Brownback reiterated calls from last year’s State of the State address for lawmakers to rewrite the school aid program. During last year’s legislative session, lawmakers replaced the old formula with a two-year block grant program, which is the subject of pending litigation in front of the state Supreme Court. Lawmakers have convened a committee to study the state’s education system, including a new funding plan.

Brownback said that he wants to see more of the $4 billion in state education spending go towards instruction.

“That’s highly inefficient, if not immoral, denying Kansans from putting their education dollars were they want it…behind a good teacher,” he said “I call on the legislature to design a new education funding system that puts more of our money into instruction. That provides bonuses for exceptional teachers and recognizes their true value to our future and the souls of our students.”

Brownback’s education plans have long been opposed by the Kansas National Education Association and parent groups. Education funding was the key issue of his 2014 Democratic opponent, Paul Davis, raised during his campaign, citing a need to move away from the Brownback proposals.

The 2016 state legislative races are shaping up to be another referendum on conservative GOP education policies. Many of the Democratic and moderate Republican challengers that have emerged are teachers or have ties to education related groups.

Brownback also reiterated his call for overhauling the selection process for the state Supreme Court, by replacing the current judicial nominating commission, which is picked by members of the state bar, with a system that allows the governor to pick his or her own nominee. Brownback has done battle with the court over the issue of education funding in recent years. The governor has achieved the ability to bypass the commission over nominees to the state Court of Appeals, but the state constitution requires the commission’s involvement for the Supreme Court.

Brownback also called on lawmakers to make fixes to a local government property tax cap that was passed last year. Under the cap, any local government seeking to raise property taxes above the rate of inflation would have to seek voter approval. There have been calls to reduce the amount of exemptions to local spending that are exempt from the cap.

Brownback, one of the most anti-abortion governors in the nation, also said waded into the national Planned Parenthood debate, saying that he has directed the Health and Environment Secretary Susan Mosier to work to prevent funding from the state’s Medicaid program going to Planned Parenthood. He also called on lawmakers to pass legislation on the issue.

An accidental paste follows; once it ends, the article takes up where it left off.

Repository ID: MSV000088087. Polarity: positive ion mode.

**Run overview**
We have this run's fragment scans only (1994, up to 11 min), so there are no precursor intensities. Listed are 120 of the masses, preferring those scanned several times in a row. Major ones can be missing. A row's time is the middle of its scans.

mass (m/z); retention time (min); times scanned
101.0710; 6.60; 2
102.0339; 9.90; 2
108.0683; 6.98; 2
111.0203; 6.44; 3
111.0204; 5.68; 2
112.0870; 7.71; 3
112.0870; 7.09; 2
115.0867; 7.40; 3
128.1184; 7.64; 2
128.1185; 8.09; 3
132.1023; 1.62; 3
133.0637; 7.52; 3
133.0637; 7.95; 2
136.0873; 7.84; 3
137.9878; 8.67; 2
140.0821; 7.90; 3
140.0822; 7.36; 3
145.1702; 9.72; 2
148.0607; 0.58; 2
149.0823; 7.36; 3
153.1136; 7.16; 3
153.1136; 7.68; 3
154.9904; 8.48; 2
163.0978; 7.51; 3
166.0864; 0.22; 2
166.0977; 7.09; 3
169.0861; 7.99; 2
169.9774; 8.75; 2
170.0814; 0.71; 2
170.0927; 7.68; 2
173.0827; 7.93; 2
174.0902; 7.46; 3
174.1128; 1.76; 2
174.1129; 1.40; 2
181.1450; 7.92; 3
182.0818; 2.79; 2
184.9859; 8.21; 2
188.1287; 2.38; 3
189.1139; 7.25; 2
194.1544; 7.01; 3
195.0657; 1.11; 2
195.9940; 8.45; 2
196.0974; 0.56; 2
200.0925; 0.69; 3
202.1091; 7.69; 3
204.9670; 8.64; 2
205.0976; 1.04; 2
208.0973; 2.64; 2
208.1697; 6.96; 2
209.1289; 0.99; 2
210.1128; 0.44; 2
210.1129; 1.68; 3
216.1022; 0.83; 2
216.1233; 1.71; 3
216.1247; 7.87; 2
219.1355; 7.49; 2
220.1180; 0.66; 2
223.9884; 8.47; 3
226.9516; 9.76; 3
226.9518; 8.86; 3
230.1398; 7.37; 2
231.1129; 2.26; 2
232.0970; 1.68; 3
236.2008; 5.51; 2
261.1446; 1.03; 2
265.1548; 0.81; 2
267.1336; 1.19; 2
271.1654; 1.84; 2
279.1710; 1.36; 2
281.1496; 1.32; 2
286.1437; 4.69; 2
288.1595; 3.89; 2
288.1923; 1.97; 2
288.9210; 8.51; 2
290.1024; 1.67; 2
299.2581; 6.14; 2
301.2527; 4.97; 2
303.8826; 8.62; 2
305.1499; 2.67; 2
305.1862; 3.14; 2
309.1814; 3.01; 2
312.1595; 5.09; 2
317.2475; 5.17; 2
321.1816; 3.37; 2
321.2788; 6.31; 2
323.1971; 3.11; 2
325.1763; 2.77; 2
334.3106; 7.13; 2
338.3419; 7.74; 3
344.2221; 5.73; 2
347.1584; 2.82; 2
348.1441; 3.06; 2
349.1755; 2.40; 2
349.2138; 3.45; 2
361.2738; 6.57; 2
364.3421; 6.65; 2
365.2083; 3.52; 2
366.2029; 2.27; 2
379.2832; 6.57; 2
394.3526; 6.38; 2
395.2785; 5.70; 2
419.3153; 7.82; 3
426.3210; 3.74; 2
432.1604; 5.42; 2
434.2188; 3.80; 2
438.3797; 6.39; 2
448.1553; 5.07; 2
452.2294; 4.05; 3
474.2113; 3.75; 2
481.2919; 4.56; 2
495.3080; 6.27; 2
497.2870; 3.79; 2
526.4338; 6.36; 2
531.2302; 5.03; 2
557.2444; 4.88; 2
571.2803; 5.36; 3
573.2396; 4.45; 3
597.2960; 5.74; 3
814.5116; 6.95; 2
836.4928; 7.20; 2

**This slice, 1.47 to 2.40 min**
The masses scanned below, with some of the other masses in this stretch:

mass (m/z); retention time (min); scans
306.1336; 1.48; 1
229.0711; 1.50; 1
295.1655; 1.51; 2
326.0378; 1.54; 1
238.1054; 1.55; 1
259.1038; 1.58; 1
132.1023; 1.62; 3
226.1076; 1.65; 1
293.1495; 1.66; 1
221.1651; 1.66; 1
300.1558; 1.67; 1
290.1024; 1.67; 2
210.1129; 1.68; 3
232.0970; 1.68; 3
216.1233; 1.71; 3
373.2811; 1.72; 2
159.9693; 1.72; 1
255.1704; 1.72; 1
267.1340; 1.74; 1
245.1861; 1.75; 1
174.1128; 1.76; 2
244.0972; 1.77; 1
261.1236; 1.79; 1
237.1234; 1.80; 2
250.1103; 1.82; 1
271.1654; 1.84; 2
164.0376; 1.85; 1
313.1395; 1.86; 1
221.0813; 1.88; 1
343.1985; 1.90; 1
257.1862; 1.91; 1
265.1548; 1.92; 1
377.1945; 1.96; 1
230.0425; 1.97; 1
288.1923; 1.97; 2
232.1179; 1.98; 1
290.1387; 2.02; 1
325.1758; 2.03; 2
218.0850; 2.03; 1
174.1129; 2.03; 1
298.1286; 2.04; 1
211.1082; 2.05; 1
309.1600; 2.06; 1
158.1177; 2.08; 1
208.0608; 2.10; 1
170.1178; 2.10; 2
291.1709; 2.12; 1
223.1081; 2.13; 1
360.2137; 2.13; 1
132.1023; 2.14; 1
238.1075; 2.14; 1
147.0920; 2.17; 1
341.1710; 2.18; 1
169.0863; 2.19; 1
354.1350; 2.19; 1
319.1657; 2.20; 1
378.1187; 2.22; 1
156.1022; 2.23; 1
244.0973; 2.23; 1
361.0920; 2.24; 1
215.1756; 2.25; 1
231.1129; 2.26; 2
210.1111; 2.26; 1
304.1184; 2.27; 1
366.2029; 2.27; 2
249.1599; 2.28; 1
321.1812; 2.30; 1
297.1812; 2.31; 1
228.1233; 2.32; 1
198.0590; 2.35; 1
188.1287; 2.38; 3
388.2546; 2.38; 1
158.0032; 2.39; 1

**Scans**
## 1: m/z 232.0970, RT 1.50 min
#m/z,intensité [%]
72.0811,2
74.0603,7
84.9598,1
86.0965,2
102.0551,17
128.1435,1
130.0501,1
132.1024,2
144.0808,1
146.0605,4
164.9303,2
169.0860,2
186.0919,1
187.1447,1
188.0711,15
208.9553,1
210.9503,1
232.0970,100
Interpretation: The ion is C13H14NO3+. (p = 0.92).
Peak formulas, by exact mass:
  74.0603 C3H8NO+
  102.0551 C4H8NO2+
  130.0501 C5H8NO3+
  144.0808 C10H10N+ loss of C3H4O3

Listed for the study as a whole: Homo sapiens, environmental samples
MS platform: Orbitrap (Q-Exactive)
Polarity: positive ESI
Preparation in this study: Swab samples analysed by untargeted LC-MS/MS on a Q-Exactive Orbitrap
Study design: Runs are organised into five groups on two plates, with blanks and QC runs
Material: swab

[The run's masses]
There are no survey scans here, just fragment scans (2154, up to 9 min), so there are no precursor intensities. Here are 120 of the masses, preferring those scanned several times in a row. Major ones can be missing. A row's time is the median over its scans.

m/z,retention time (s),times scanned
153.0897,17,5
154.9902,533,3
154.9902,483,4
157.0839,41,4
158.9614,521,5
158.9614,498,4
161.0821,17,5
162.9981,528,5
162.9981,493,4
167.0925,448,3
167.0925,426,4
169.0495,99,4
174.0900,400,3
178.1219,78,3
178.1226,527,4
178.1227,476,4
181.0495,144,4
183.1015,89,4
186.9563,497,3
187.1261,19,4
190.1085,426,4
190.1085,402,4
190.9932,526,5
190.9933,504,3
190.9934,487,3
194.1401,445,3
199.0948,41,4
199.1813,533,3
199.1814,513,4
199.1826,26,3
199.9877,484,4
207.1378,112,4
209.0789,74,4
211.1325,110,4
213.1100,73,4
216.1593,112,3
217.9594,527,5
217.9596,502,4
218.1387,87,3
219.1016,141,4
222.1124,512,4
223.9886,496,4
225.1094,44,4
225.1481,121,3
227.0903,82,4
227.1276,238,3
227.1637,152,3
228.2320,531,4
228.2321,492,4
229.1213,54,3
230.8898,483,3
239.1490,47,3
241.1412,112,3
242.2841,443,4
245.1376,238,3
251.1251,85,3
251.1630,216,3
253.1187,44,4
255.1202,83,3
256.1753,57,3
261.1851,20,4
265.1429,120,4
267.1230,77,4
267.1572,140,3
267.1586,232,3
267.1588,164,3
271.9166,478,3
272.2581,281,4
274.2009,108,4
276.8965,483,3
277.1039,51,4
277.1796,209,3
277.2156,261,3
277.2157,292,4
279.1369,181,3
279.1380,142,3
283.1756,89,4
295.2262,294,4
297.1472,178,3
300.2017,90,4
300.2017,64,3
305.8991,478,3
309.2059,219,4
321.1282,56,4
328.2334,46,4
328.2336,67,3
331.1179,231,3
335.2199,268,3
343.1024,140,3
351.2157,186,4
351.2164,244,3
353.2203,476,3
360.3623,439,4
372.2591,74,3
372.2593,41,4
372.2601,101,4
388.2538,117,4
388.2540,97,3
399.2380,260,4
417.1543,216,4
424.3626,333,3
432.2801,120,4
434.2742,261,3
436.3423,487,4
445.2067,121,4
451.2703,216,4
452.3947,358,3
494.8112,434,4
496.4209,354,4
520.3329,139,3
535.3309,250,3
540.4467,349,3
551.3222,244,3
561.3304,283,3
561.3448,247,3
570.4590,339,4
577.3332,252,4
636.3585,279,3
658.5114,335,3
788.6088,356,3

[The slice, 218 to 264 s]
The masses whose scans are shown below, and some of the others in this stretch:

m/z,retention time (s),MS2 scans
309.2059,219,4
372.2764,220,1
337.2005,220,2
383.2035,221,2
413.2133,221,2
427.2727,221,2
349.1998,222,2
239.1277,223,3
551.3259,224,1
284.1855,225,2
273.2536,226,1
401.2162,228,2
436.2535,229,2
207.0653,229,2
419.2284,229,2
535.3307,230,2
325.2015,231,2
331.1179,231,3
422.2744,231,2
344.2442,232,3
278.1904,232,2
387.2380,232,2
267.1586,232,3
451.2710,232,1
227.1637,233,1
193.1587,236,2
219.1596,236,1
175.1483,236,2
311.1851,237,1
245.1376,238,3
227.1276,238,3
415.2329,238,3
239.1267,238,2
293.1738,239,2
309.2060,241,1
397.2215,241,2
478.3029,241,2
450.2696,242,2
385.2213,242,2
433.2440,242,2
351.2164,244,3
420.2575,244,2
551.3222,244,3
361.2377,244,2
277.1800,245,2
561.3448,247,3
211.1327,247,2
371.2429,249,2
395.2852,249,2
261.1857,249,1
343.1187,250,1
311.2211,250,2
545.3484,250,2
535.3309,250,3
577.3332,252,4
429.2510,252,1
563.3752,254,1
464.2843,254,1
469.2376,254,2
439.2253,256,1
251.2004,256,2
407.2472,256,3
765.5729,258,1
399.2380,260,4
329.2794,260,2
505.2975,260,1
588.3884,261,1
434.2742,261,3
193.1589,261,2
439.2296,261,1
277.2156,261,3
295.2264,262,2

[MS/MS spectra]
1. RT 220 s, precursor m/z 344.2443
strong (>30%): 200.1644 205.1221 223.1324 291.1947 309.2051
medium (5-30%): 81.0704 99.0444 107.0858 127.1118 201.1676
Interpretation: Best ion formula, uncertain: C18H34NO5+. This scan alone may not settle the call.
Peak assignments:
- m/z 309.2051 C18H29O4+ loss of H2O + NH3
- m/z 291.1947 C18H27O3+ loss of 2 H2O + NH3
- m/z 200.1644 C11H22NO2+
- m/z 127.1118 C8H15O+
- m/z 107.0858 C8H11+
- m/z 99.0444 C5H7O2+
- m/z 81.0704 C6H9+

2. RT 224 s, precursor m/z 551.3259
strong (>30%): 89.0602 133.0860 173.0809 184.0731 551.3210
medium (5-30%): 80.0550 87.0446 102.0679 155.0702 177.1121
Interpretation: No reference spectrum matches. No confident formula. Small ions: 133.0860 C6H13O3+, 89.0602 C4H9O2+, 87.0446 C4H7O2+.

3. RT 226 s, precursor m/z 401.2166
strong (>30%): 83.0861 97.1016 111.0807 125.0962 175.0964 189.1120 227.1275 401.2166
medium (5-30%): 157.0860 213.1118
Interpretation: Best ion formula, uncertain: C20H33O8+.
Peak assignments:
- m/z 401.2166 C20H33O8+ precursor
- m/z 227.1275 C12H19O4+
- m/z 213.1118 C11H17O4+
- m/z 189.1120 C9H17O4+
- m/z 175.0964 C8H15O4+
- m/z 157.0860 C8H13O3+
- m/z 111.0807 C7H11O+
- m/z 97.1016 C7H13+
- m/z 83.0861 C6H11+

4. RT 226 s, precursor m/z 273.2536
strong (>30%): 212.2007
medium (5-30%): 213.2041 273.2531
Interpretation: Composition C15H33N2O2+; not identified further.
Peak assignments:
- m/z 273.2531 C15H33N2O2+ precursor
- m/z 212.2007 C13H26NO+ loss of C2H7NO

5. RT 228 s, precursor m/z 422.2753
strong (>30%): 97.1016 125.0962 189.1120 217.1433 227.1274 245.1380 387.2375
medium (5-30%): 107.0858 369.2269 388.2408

Planned Parenthood has been under fire from conservative groups since videos surfaced last year, reportedly showing Planned Parenthood leaders saying that they accept funds for fetal parts from abortions. Federal law bans the acceptance of funds for the fetal tissue, except to cover the costs related to the shipping of the tissue. Planned Parenthood has denied the allegations and said the tapes have been doctored.

Kansas Democrats took opposition to the speech. State House Minority Leader Tom Burroughs (D-Kansas City) tweeted out a series of quotes disagreeing with Brownback. He said that Brownback’s legacy was “a failure” and was critical of Brownback’s record on the economy and education. He also criticized Brownback’s work last year to allow for the state to sweep money out of the state transportation trust fund to the general fund.

Burroughs said he believes that Kansans feel the state is “headed in the wrong direction” under Brownback.

“Kansans are not satisfied with the path the Governor and the Republican majority in the Kansas Legislature has forced our state down,” Burroughs said.

Brownback remained upbeat about the state during the speech, calling on lawmakers to work together in what is likely to be a contentious election year legislation session.

“Maybe our forefathers were closer to right than we thought. What if God is bigger than we can think and we actually are smaller than we can believe?” he said. “Wouldn’t that give us the proper awe of a sunset and thankfulness for our lives and blessings? With that in mind, I invite each of us to be thankful and enjoy the chance to serve our fellow citizens in such a wonderful role. To also think more highly of others than we do of ourselves — even if they are of a different political persuasion.”